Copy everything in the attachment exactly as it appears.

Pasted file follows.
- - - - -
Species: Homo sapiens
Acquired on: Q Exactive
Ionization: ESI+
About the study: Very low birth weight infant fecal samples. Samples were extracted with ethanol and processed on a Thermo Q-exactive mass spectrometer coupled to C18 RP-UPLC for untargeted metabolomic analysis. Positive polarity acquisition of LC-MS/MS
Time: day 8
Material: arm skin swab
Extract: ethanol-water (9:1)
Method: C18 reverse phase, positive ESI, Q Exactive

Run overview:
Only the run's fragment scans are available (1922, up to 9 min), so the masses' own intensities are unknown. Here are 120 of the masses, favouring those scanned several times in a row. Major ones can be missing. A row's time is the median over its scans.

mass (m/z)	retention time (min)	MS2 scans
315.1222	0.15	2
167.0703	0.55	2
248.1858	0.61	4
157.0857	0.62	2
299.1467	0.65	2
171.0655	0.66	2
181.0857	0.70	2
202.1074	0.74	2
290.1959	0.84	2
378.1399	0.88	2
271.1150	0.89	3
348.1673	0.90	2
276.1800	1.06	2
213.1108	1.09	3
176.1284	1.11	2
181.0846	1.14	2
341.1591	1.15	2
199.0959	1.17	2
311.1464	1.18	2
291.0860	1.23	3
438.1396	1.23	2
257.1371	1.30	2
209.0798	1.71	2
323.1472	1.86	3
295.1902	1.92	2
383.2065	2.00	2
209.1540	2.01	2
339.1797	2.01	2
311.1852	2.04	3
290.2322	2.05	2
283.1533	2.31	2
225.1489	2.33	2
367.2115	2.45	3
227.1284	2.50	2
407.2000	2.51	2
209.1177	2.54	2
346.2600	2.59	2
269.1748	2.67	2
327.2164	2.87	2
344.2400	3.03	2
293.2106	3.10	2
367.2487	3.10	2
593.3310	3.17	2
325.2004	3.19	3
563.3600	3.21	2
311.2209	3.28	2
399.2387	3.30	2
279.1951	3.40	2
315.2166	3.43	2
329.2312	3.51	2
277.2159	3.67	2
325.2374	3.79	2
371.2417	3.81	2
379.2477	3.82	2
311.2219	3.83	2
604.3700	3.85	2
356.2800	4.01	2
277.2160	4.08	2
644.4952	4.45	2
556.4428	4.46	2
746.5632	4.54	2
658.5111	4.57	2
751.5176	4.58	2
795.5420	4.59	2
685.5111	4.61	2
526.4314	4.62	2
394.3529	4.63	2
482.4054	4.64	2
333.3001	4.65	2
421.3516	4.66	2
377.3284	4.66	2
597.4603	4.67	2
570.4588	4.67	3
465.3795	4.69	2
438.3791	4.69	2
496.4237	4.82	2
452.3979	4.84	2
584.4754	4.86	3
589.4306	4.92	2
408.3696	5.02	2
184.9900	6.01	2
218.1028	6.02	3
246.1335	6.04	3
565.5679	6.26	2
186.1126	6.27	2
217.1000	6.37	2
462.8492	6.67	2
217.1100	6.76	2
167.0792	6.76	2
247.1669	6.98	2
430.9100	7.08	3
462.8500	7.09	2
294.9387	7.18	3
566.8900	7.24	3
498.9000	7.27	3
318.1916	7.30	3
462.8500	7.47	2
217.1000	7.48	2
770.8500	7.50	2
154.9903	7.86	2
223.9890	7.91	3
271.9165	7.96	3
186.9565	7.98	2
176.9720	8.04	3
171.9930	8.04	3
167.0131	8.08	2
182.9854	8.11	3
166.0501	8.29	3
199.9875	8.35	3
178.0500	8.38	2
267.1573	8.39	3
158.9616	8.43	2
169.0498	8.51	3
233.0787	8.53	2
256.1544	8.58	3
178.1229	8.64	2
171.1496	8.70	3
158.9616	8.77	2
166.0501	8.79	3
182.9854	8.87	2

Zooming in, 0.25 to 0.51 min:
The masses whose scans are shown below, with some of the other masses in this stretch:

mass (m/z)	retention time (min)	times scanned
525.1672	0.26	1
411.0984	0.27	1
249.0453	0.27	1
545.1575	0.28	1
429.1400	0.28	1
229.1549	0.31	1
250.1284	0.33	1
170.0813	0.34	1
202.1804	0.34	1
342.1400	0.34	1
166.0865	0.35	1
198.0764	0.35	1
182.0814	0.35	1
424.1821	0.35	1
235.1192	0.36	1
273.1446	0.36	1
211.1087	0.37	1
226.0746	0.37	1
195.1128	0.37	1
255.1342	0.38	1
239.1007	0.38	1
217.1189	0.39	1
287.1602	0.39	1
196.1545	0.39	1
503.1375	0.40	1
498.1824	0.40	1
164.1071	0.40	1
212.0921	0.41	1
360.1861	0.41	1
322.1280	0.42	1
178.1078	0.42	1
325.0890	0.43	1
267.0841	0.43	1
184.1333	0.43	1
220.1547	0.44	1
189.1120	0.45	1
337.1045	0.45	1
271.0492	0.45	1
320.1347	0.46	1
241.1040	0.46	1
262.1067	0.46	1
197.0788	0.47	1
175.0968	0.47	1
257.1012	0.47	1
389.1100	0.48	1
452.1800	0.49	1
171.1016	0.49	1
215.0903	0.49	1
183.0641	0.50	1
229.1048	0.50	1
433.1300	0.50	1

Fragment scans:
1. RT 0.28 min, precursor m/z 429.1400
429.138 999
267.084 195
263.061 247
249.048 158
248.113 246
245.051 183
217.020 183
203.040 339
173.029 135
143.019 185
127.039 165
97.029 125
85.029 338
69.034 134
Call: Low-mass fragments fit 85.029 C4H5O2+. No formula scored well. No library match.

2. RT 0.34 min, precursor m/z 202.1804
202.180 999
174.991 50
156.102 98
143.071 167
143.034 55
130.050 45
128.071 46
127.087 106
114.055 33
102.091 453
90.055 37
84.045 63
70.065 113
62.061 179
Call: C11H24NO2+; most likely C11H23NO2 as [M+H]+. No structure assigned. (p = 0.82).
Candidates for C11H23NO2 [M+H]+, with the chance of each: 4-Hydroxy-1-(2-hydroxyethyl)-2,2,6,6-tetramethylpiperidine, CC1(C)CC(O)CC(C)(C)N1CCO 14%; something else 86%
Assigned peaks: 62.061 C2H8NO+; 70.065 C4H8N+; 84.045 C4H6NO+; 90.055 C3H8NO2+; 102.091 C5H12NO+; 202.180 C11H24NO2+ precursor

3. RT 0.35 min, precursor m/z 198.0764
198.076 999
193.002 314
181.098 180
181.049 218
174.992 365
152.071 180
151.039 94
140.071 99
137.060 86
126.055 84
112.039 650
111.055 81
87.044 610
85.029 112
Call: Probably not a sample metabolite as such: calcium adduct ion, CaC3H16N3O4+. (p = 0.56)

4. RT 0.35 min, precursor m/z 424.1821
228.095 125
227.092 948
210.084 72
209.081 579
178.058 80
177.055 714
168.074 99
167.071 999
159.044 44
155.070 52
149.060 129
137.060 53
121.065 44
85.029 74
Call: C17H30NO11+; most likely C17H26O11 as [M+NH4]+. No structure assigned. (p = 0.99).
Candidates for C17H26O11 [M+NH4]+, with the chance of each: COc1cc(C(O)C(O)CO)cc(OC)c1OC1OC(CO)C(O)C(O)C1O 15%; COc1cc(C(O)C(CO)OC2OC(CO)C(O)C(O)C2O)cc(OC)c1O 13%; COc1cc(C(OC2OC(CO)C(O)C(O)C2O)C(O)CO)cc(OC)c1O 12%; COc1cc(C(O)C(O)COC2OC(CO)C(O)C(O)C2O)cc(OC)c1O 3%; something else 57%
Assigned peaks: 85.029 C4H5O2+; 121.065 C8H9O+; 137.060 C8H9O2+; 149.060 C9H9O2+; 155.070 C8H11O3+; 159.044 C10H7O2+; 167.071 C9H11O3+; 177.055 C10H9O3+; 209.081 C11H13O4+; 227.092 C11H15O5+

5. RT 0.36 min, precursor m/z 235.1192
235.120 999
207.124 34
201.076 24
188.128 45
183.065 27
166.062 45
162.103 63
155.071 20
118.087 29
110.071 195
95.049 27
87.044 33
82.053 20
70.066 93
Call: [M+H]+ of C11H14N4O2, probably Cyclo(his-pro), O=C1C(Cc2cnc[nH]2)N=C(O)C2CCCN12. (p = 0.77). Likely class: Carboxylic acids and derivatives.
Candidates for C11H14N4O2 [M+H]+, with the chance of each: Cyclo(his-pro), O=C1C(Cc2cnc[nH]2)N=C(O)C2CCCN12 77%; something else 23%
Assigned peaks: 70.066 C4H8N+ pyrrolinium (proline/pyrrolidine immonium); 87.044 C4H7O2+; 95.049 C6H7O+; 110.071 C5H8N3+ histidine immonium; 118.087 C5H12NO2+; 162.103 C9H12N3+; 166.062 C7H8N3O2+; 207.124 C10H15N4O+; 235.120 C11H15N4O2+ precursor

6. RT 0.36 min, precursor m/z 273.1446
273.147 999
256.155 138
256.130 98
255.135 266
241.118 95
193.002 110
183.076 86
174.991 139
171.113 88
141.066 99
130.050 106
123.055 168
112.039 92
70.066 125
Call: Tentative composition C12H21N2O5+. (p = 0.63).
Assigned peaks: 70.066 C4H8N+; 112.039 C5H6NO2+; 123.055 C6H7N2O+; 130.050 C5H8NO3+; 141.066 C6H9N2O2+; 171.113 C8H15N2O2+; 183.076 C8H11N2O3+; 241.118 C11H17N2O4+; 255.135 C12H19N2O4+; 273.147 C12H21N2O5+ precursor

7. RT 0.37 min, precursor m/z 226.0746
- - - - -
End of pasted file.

Species: Homo sapiens
Acquired on: Q Exactive
Ionization: ESI+
About the study: Very low birth weight infant fecal samples. Samples were extracted with ethanol and processed on a Thermo Q-exactive mass spectrometer coupled to C18 RP-UPLC for untargeted metabolomic analysis. Positive polarity acquisition of LC-MS/MS
Time: day 8
Material: arm skin swab
Extract: ethanol-water (9:1)
Method: C18 reverse phase, positive ESI, Q Exactive

Run overview:
Only the run's fragment scans are available (1922, up to 9 min), so the masses' own intensities are unknown. Here are 120 of the masses, favouring those scanned several times in a row. Major ones can be missing. A row's time is the median over its scans.

mass (m/z)	retention time (min)	MS2 scans
315.1222	0.15	2
167.0703	0.55	2
248.1858	0.61	4
157.0857	0.62	2
299.1467	0.65	2
171.0655	0.66	2
181.0857	0.70	2
202.1074	0.74	2
290.1959	0.84	2
378.1399	0.88	2
271.1150	0.89	3
348.1673	0.90	2
276.1800	1.06	2
213.1108	1.09	3
176.1284	1.11	2
181.0846	1.14	2
341.1591	1.15	2
199.0959	1.17	2
311.1464	1.18	2
291.0860	1.23	3
438.1396	1.23	2
257.1371	1.30	2
209.0798	1.71	2
323.1472	1.86	3
295.1902	1.92	2
383.2065	2.00	2
209.1540	2.01	2
339.1797	2.01	2
311.1852	2.04	3
290.2322	2.05	2
283.1533	2.31	2
225.1489	2.33	2
367.2115	2.45	3
227.1284	2.50	2
407.2000	2.51	2
209.1177	2.54	2
346.2600	2.59	2
269.1748	2.67	2
327.2164	2.87	2
344.2400	3.03	2
293.2106	3.10	2
367.2487	3.10	2
593.3310	3.17	2
325.2004	3.19	3
563.3600	3.21	2
311.2209	3.28	2
399.2387	3.30	2
279.1951	3.40	2
315.2166	3.43	2
329.2312	3.51	2
277.2159	3.67	2
325.2374	3.79	2
371.2417	3.81	2
379.2477	3.82	2
311.2219	3.83	2
604.3700	3.85	2
356.2800	4.01	2
277.2160	4.08	2
644.4952	4.45	2
556.4428	4.46	2
746.5632	4.54	2
658.5111	4.57	2
751.5176	4.58	2
795.5420	4.59	2
685.5111	4.61	2
526.4314	4.62	2
394.3529	4.63	2
482.4054	4.64	2
333.3001	4.65	2
421.3516	4.66	2
377.3284	4.66	2
597.4603	4.67	2
570.4588	4.67	3
465.3795	4.69	2
438.3791	4.69	2
496.4237	4.82	2
452.3979	4.84	2
584.4754	4.86	3
589.4306	4.92	2
408.3696	5.02	2
184.9900	6.01	2
218.1028	6.02	3
246.1335	6.04	3
565.5679	6.26	2
186.1126	6.27	2
217.1000	6.37	2
462.8492	6.67	2
217.1100	6.76	2
167.0792	6.76	2
247.1669	6.98	2
430.9100	7.08	3
462.8500	7.09	2
294.9387	7.18	3
566.8900	7.24	3
498.9000	7.27	3
318.1916	7.30	3
462.8500	7.47	2
217.1000	7.48	2
770.8500	7.50	2
154.9903	7.86	2
223.9890	7.91	3
271.9165	7.96	3
186.9565	7.98	2
176.9720	8.04	3
171.9930	8.04	3
167.0131	8.08	2
182.9854	8.11	3
166.0501	8.29	3
199.9875	8.35	3
178.0500	8.38	2
267.1573	8.39	3
158.9616	8.43	2
169.0498	8.51	3
233.0787	8.53	2
256.1544	8.58	3
178.1229	8.64	2
171.1496	8.70	3
158.9616	8.77	2
166.0501	8.79	3
182.9854	8.87	2

Zooming in, 0.25 to 0.51 min:
The masses whose scans are shown below, with some of the other masses in this stretch:

mass (m/z)	retention time (min)	times scanned
525.1672	0.26	1
411.0984	0.27	1
249.0453	0.27	1
545.1575	0.28	1
429.1400	0.28	1
229.1549	0.31	1
250.1284	0.33	1
170.0813	0.34	1
202.1804	0.34	1
342.1400	0.34	1
166.0865	0.35	1
198.0764	0.35	1
182.0814	0.35	1
424.1821	0.35	1
235.1192	0.36	1
273.1446	0.36	1
211.1087	0.37	1
226.0746	0.37	1
195.1128	0.37	1
255.1342	0.38	1
239.1007	0.38	1
217.1189	0.39	1
287.1602	0.39	1
196.1545	0.39	1
503.1375	0.40	1
498.1824	0.40	1
164.1071	0.40	1
212.0921	0.41	1
360.1861	0.41	1
322.1280	0.42	1
178.1078	0.42	1
325.0890	0.43	1
267.0841	0.43	1
184.1333	0.43	1
220.1547	0.44	1
189.1120	0.45	1
337.1045	0.45	1
271.0492	0.45	1
320.1347	0.46	1
241.1040	0.46	1
262.1067	0.46	1
197.0788	0.47	1
175.0968	0.47	1
257.1012	0.47	1
389.1100	0.48	1
452.1800	0.49	1
171.1016	0.49	1
215.0903	0.49	1
183.0641	0.50	1
229.1048	0.50	1
433.1300	0.50	1

Fragment scans:
1. RT 0.28 min, precursor m/z 429.1400
429.138 999
267.084 195
263.061 247
249.048 158
248.113 246
245.051 183
217.020 183
203.040 339
173.029 135
143.019 185
127.039 165
97.029 125
85.029 338
69.034 134
Call: Low-mass fragments fit 85.029 C4H5O2+. No formula scored well. No library match.

2. RT 0.34 min, precursor m/z 202.1804
202.180 999
174.991 50
156.102 98
143.071 167
143.034 55
130.050 45
128.071 46
127.087 106
114.055 33
102.091 453
90.055 37
84.045 63
70.065 113
62.061 179
Call: C11H24NO2+; most likely C11H23NO2 as [M+H]+. No structure assigned. (p = 0.82).
Candidates for C11H23NO2 [M+H]+, with the chance of each: 4-Hydroxy-1-(2-hydroxyethyl)-2,2,6,6-tetramethylpiperidine, CC1(C)CC(O)CC(C)(C)N1CCO 14%; something else 86%
Assigned peaks: 62.061 C2H8NO+; 70.065 C4H8N+; 84.045 C4H6NO+; 90.055 C3H8NO2+; 102.091 C5H12NO+; 202.180 C11H24NO2+ precursor

3. RT 0.35 min, precursor m/z 198.0764
198.076 999
193.002 314
181.098 180
181.049 218
174.992 365
152.071 180
151.039 94
140.071 99
137.060 86
126.055 84
112.039 650
111.055 81
87.044 610
85.029 112
Call: Probably not a sample metabolite as such: calcium adduct ion, CaC3H16N3O4+. (p = 0.56)

4. RT 0.35 min, precursor m/z 424.1821
228.095 125
227.092 948
210.084 72
209.081 579
178.058 80
177.055 714
168.074 99
167.071 999
159.044 44
155.070 52
149.060 129
137.060 53
121.065 44
85.029 74
Call: C17H30NO11+; most likely C17H26O11 as [M+NH4]+. No structure assigned. (p = 0.99).
Candidates for C17H26O11 [M+NH4]+, with the chance of each: COc1cc(C(O)C(O)CO)cc(OC)c1OC1OC(CO)C(O)C(O)C1O 15%; COc1cc(C(O)C(CO)OC2OC(CO)C(O)C(O)C2O)cc(OC)c1O 13%; COc1cc(C(OC2OC(CO)C(O)C(O)C2O)C(O)CO)cc(OC)c1O 12%; COc1cc(C(O)C(O)COC2OC(CO)C(O)C(O)C2O)cc(OC)c1O 3%; something else 57%
Assigned peaks: 85.029 C4H5O2+; 121.065 C8H9O+; 137.060 C8H9O2+; 149.060 C9H9O2+; 155.070 C8H11O3+; 159.044 C10H7O2+; 167.071 C9H11O3+; 177.055 C10H9O3+; 209.081 C11H13O4+; 227.092 C11H15O5+

5. RT 0.36 min, precursor m/z 235.1192
235.120 999
207.124 34
201.076 24
188.128 45
183.065 27
166.062 45
162.103 63
155.071 20
118.087 29
110.071 195
95.049 27
87.044 33
82.053 20
70.066 93
Call: [M+H]+ of C11H14N4O2, probably Cyclo(his-pro), O=C1C(Cc2cnc[nH]2)N=C(O)C2CCCN12. (p = 0.77). Likely class: Carboxylic acids and derivatives.
Candidates for C11H14N4O2 [M+H]+, with the chance of each: Cyclo(his-pro), O=C1C(Cc2cnc[nH]2)N=C(O)C2CCCN12 77%; something else 23%
Assigned peaks: 70.066 C4H8N+ pyrrolinium (proline/pyrrolidine immonium); 87.044 C4H7O2+; 95.049 C6H7O+; 110.071 C5H8N3+ histidine immonium; 118.087 C5H12NO2+; 162.103 C9H12N3+; 166.062 C7H8N3O2+; 207.124 C10H15N4O+; 235.120 C11H15N4O2+ precursor

6. RT 0.36 min, precursor m/z 273.1446
273.147 999
256.155 138
256.130 98
255.135 266
241.118 95
193.002 110
183.076 86
174.991 139
171.113 88
141.066 99
130.050 106
123.055 168
112.039 92
70.066 125
Call: Tentative composition C12H21N2O5+. (p = 0.63).
Assigned peaks: 70.066 C4H8N+; 112.039 C5H6NO2+; 123.055 C6H7N2O+; 130.050 C5H8NO3+; 141.066 C6H9N2O2+; 171.113 C8H15N2O2+; 183.076 C8H11N2O3+; 241.118 C11H17N2O4+; 255.135 C12H19N2O4+; 273.147 C12H21N2O5+ precursor

7. RT 0.37 min, precursor m/z 226.0746